“Judgment Day”

A few weeks back, “Pulling Strings” demonstrated, for better and worse, just how difficult it can be to map out a single hour of witty, energetic capers like White Collar. Tonight’s exciting, frustrating, and high-stakes finale proves that the inverse—having a bigger picture in mind—is just as true. And to Jeff Eastin, Alexandra McNally, Channing Powell, and the rest of White Collar HQ’s enormous credit, “Judgment Day” helps imbue the roller-coaster series’ three-season timeline, and the fate of central charmer Neal Caffrey, with a real sense of consequence and forward motion. In other words, there may not have been a long-game from Day One, but for its 46th episode, White Collar connects the dots and outlines a scenario that could re-energize the series for at least three more seasons.

The weekly cons have been hot and cold all year, so it’s refreshing to deal with the very simple matter of whether Neal will receive his commutation. Of course, as meddling Agent Kramer (Beau Bridges, at last revealing himself as a true villain) reminds Peter, nothing is ever simple. Soon, “Judgment Day” isn’t really about the drama of what a bureaucratic panel decides. As both Neal and Peter ultimately realize, and Jones reiterates while voting against Caffrey’s release, 24 months with Peter and the gang isn’t that bad, and maybe even worthy of some gratitude. Things only start to come unglued when pretty much everyone sees through Kramer’s plan to indict Neal on past crimes, extend his sentence, and move him down to the D.C. Art Crimes division, where he will essentially be Kramer's glorified superstar intern for the next quarter-century. 

Kramer’s motivation is dramatic. Sure, he got duped by his own inside man some years ago. And yeah, he’s an old curmudgeon who’s set in his ways and would rather entrap ex-cons to help recover stolen paintings than retire and mellow out. Still, Bridges is mighty convincing as a man unmoved by Peter and the department’s sentiment, and his transforming of Kramer into a snarling adversary is fun to watch. It’s also maddening, as well it should be. Overall, “Judgment Day” is a stressful and unpredictable escalation of tension and cunning one-upsmanship between and among cops and robbers. 

The centerpiece of all this is Neal’s efforts to reclaim the infamous stolen Raphael from a secret hiding spot on New York City’s isolated Roosevelt Island and deliver it to Sara before Kramer can catch it in his possession. Easy breezy, right? Until, of course, Kramer gets one step ahead and is waiting for Neal back on proper Manhattan ground. The ensuing 10 minutes are, literally and figuratively, the episode’s most precarious tightrope. On the one hand, shots from inside the gondola-lift-like Roosevelt Island trams are extraordinary, and flaunt White Collar at its location-scouting and creative best. On the other hand, we get our ludicrous base-jumping, curtain-swinging moment of season three when Neal leaps from one tram to another to reverse course and escape Kramer, and lands safely in front of what appears to be a blue screen from the set of the old primetime Batman series. 

In between all this inter-island commuting, not to mention sideways flashes of Elizabeth, June, and Jones’ commutation interviews (which were effectively distracting and suspenseful), Neal picks up the painting from a woman who was his apparent guardian till nearly 15 years ago, when he first went on the run. Something about that whole scene—the remote yet oddly floral setting, the unclear relationship between the enigmatic old lady and fugitive young man—reminded me of Tom Cruise and Lois Smith’s time onscreen in Minority Report. Then again, it also brought to mind Arnold Schwarzenegger and Danny DeVito meeting the woman who turned out to be their mother at a New Mexico art colony in Twins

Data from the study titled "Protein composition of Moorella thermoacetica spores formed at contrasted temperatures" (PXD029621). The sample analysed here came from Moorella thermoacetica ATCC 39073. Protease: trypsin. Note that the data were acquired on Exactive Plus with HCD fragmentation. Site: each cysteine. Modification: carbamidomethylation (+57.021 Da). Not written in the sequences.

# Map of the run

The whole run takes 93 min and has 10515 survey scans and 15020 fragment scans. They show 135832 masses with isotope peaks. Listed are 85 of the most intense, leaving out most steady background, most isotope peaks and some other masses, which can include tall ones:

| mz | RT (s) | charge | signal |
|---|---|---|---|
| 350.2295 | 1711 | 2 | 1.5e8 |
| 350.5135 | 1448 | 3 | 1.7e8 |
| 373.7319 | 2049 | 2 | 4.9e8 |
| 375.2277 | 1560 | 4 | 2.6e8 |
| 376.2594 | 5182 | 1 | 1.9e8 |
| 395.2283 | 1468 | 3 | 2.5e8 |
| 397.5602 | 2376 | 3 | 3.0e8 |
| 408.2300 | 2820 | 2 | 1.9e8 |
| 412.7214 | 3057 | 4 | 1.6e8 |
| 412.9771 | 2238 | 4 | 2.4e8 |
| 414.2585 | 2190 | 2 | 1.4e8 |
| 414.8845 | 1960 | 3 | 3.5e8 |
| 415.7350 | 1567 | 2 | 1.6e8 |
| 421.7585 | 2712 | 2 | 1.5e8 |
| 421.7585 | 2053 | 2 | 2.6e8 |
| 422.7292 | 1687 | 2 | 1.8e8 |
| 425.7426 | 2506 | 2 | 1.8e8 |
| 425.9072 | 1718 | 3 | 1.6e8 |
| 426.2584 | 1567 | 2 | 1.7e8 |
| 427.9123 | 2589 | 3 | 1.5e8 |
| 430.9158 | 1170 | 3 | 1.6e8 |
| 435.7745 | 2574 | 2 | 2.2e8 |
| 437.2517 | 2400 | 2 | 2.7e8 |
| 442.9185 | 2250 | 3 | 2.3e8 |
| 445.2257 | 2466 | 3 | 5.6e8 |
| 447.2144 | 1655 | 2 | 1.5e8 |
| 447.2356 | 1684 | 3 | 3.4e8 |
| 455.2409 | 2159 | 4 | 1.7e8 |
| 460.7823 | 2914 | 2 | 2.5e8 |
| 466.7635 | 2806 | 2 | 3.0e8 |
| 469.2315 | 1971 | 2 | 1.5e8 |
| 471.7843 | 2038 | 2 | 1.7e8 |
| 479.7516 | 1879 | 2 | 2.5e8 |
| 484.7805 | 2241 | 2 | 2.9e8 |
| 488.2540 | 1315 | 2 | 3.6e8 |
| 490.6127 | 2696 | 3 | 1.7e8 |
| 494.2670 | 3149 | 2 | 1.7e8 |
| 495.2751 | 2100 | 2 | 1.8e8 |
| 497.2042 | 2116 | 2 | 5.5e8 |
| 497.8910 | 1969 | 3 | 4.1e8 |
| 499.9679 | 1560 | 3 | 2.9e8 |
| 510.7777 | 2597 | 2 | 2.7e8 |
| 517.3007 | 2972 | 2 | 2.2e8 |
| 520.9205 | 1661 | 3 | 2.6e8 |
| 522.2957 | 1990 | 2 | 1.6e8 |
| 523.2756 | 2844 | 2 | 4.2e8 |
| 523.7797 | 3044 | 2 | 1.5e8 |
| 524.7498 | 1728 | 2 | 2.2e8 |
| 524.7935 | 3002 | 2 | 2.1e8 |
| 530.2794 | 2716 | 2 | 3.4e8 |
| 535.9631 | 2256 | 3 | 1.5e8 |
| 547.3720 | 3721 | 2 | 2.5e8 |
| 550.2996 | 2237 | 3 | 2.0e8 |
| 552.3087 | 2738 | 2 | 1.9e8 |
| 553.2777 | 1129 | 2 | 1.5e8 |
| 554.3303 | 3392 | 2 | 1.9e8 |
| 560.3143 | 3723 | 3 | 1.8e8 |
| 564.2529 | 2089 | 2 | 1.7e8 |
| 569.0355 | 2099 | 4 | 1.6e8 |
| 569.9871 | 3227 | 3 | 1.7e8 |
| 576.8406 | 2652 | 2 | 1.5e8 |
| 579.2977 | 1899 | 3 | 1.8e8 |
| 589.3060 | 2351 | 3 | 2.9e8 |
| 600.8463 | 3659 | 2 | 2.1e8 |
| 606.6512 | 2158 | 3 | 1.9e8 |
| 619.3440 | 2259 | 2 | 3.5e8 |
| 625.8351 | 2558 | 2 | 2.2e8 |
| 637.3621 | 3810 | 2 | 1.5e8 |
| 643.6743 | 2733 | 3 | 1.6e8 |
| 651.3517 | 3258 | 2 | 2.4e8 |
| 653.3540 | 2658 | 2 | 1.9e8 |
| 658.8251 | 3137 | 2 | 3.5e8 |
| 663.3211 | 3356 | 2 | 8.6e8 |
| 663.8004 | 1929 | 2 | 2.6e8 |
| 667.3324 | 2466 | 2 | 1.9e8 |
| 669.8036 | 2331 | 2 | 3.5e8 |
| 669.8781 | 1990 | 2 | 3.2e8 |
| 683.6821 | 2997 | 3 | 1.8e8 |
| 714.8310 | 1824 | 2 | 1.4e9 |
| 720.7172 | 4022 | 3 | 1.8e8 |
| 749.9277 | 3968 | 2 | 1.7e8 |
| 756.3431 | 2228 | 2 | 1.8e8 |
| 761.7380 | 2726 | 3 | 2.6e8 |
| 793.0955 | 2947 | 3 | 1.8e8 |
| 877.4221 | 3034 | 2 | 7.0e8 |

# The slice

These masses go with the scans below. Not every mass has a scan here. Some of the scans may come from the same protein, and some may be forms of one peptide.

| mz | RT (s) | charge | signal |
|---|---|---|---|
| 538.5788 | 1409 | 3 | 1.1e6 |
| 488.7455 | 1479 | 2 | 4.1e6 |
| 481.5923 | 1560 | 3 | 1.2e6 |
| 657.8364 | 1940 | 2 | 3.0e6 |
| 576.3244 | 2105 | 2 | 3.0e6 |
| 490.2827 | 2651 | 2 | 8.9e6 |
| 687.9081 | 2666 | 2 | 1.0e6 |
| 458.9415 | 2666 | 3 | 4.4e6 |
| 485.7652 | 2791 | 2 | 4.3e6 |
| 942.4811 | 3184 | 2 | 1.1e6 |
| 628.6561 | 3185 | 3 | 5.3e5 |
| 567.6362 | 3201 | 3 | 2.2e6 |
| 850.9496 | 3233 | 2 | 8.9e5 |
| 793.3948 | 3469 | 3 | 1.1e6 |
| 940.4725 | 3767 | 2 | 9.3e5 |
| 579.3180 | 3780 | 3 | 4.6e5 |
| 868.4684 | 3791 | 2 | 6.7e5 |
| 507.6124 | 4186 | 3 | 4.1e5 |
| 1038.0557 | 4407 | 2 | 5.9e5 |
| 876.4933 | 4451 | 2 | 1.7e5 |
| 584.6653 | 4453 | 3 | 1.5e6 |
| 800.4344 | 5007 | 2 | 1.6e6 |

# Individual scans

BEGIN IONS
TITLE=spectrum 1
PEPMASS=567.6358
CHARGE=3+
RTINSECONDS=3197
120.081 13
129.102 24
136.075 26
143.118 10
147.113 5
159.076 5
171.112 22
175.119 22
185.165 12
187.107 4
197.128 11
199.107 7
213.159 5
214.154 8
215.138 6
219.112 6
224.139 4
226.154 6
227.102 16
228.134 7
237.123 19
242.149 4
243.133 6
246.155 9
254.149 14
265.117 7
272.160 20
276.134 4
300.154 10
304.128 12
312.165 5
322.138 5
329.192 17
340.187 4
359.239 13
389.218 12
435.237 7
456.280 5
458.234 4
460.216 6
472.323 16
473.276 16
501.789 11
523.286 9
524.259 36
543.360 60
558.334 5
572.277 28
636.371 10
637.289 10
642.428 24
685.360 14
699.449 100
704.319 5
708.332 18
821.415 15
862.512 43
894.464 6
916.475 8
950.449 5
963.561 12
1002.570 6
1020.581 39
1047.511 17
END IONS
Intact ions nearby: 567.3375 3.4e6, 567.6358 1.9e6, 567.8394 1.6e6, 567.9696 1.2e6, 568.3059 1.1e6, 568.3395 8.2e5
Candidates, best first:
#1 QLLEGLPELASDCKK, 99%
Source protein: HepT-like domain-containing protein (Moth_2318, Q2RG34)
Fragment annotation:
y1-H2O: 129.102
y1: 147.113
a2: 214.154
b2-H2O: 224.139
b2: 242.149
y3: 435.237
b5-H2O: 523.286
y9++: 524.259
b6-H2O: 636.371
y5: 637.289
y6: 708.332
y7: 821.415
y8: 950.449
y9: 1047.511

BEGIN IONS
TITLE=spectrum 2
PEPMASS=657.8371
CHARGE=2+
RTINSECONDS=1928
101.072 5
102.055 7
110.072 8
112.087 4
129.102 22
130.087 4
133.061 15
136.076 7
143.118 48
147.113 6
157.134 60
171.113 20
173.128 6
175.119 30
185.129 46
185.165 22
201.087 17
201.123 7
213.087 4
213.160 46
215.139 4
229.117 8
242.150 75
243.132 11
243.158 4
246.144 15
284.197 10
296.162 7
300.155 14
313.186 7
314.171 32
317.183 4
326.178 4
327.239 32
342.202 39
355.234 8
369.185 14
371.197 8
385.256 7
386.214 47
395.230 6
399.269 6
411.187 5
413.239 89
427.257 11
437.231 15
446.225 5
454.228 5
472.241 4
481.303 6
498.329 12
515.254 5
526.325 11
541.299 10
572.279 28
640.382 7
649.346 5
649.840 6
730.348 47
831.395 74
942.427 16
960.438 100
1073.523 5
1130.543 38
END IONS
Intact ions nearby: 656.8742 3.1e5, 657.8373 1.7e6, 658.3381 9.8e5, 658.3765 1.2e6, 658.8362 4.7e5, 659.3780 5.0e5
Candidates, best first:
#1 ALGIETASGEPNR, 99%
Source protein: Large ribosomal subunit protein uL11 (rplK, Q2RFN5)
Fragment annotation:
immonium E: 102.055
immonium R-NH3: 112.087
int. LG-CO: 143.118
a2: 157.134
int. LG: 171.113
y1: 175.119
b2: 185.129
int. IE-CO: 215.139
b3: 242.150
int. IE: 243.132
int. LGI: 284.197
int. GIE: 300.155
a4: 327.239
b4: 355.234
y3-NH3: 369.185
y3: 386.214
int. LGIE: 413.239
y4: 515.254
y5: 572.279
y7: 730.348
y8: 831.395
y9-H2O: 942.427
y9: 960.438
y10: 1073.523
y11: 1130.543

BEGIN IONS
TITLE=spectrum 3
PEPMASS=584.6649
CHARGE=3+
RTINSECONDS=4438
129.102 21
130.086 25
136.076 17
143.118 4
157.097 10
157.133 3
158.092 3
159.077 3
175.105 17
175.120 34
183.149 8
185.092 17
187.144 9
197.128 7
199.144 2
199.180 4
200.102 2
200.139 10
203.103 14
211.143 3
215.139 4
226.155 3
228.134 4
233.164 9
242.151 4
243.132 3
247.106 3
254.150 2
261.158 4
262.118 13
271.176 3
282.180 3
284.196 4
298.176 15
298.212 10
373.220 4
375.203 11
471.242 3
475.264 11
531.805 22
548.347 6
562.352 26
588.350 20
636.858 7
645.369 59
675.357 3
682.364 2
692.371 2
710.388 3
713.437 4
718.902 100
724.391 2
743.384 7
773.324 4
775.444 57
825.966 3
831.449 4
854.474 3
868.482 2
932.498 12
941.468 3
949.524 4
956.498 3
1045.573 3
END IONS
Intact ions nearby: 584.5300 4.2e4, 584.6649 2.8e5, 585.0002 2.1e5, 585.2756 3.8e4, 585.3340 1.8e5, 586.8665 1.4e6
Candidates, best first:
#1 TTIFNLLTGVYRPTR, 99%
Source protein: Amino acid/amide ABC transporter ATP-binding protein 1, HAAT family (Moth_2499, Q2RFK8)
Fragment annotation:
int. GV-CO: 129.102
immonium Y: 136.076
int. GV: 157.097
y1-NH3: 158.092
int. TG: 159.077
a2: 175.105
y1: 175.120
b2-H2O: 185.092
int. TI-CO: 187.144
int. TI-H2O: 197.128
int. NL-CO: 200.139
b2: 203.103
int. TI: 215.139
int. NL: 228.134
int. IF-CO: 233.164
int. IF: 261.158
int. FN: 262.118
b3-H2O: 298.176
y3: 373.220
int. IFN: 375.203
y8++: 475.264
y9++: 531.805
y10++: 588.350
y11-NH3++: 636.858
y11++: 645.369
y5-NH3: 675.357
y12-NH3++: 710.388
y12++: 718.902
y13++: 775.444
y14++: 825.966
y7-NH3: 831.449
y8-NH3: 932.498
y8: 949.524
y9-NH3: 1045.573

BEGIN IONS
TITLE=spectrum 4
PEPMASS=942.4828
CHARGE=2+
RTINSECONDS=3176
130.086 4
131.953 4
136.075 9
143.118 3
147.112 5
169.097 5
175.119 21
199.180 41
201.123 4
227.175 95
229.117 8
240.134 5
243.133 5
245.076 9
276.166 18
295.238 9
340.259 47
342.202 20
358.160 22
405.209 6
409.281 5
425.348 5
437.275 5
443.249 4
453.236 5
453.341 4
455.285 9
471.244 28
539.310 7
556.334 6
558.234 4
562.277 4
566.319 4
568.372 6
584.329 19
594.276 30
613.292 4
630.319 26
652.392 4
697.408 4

Neither viewer nor Peter really knows the full story of the mystery woman who used to know Neal’s dad before he turned corrupt by the conclusion of “Judgment Day.” There’ll be more of that to come in season four. Their encounter is wisely used to drive home just how important a feeling of family and stability is to Neal, and that it’s worth fighting for. Although as we also learn by the sad, surprising last moments, he’s not willing to run in place for it either. 

That ending not only poked away at the show’s suggestion of moral ambiguity more intently than ever before, but flung the door wide open for White Collar to virtually reinvent itself when it returns by resetting all the characters to where we essentially discovered them in the pilot. Except both they and us have had two and a half years since to get acquainted with how much grey area there is within life and the law, and what seems fair and just for Neal. Yes, it’s frustrating and maybe even cliché to end on an unresolved cliffhanger, but for the first time in White Collar’s run, it’s worth it when the stakes feel this real.

Stray observations:

  • Neal’s middle name is George, and St. George is the subject of Raphael’s painting. By George, maybe they’re trying to tell us something.
  • I love that Diana is Peter’s “inside man.”
  • The commutation interviews kept reminding me of a bizarro version of the Seinfeld finale. 
  • Man, Neal really is just a lost inner child, huh?
  • 19,364 Main Streets as of six years ago. Interesting.
  • Those generic New Yawk construction-worker accents. Oy.
  • Seriously, I can’t thank you guys enough for your enthusiasm, as usual, while following along with the season and these reviews. To paraphrase a famous, oft-repeated expression: you guys are the reason I get up and go to work every day. See ya for season four!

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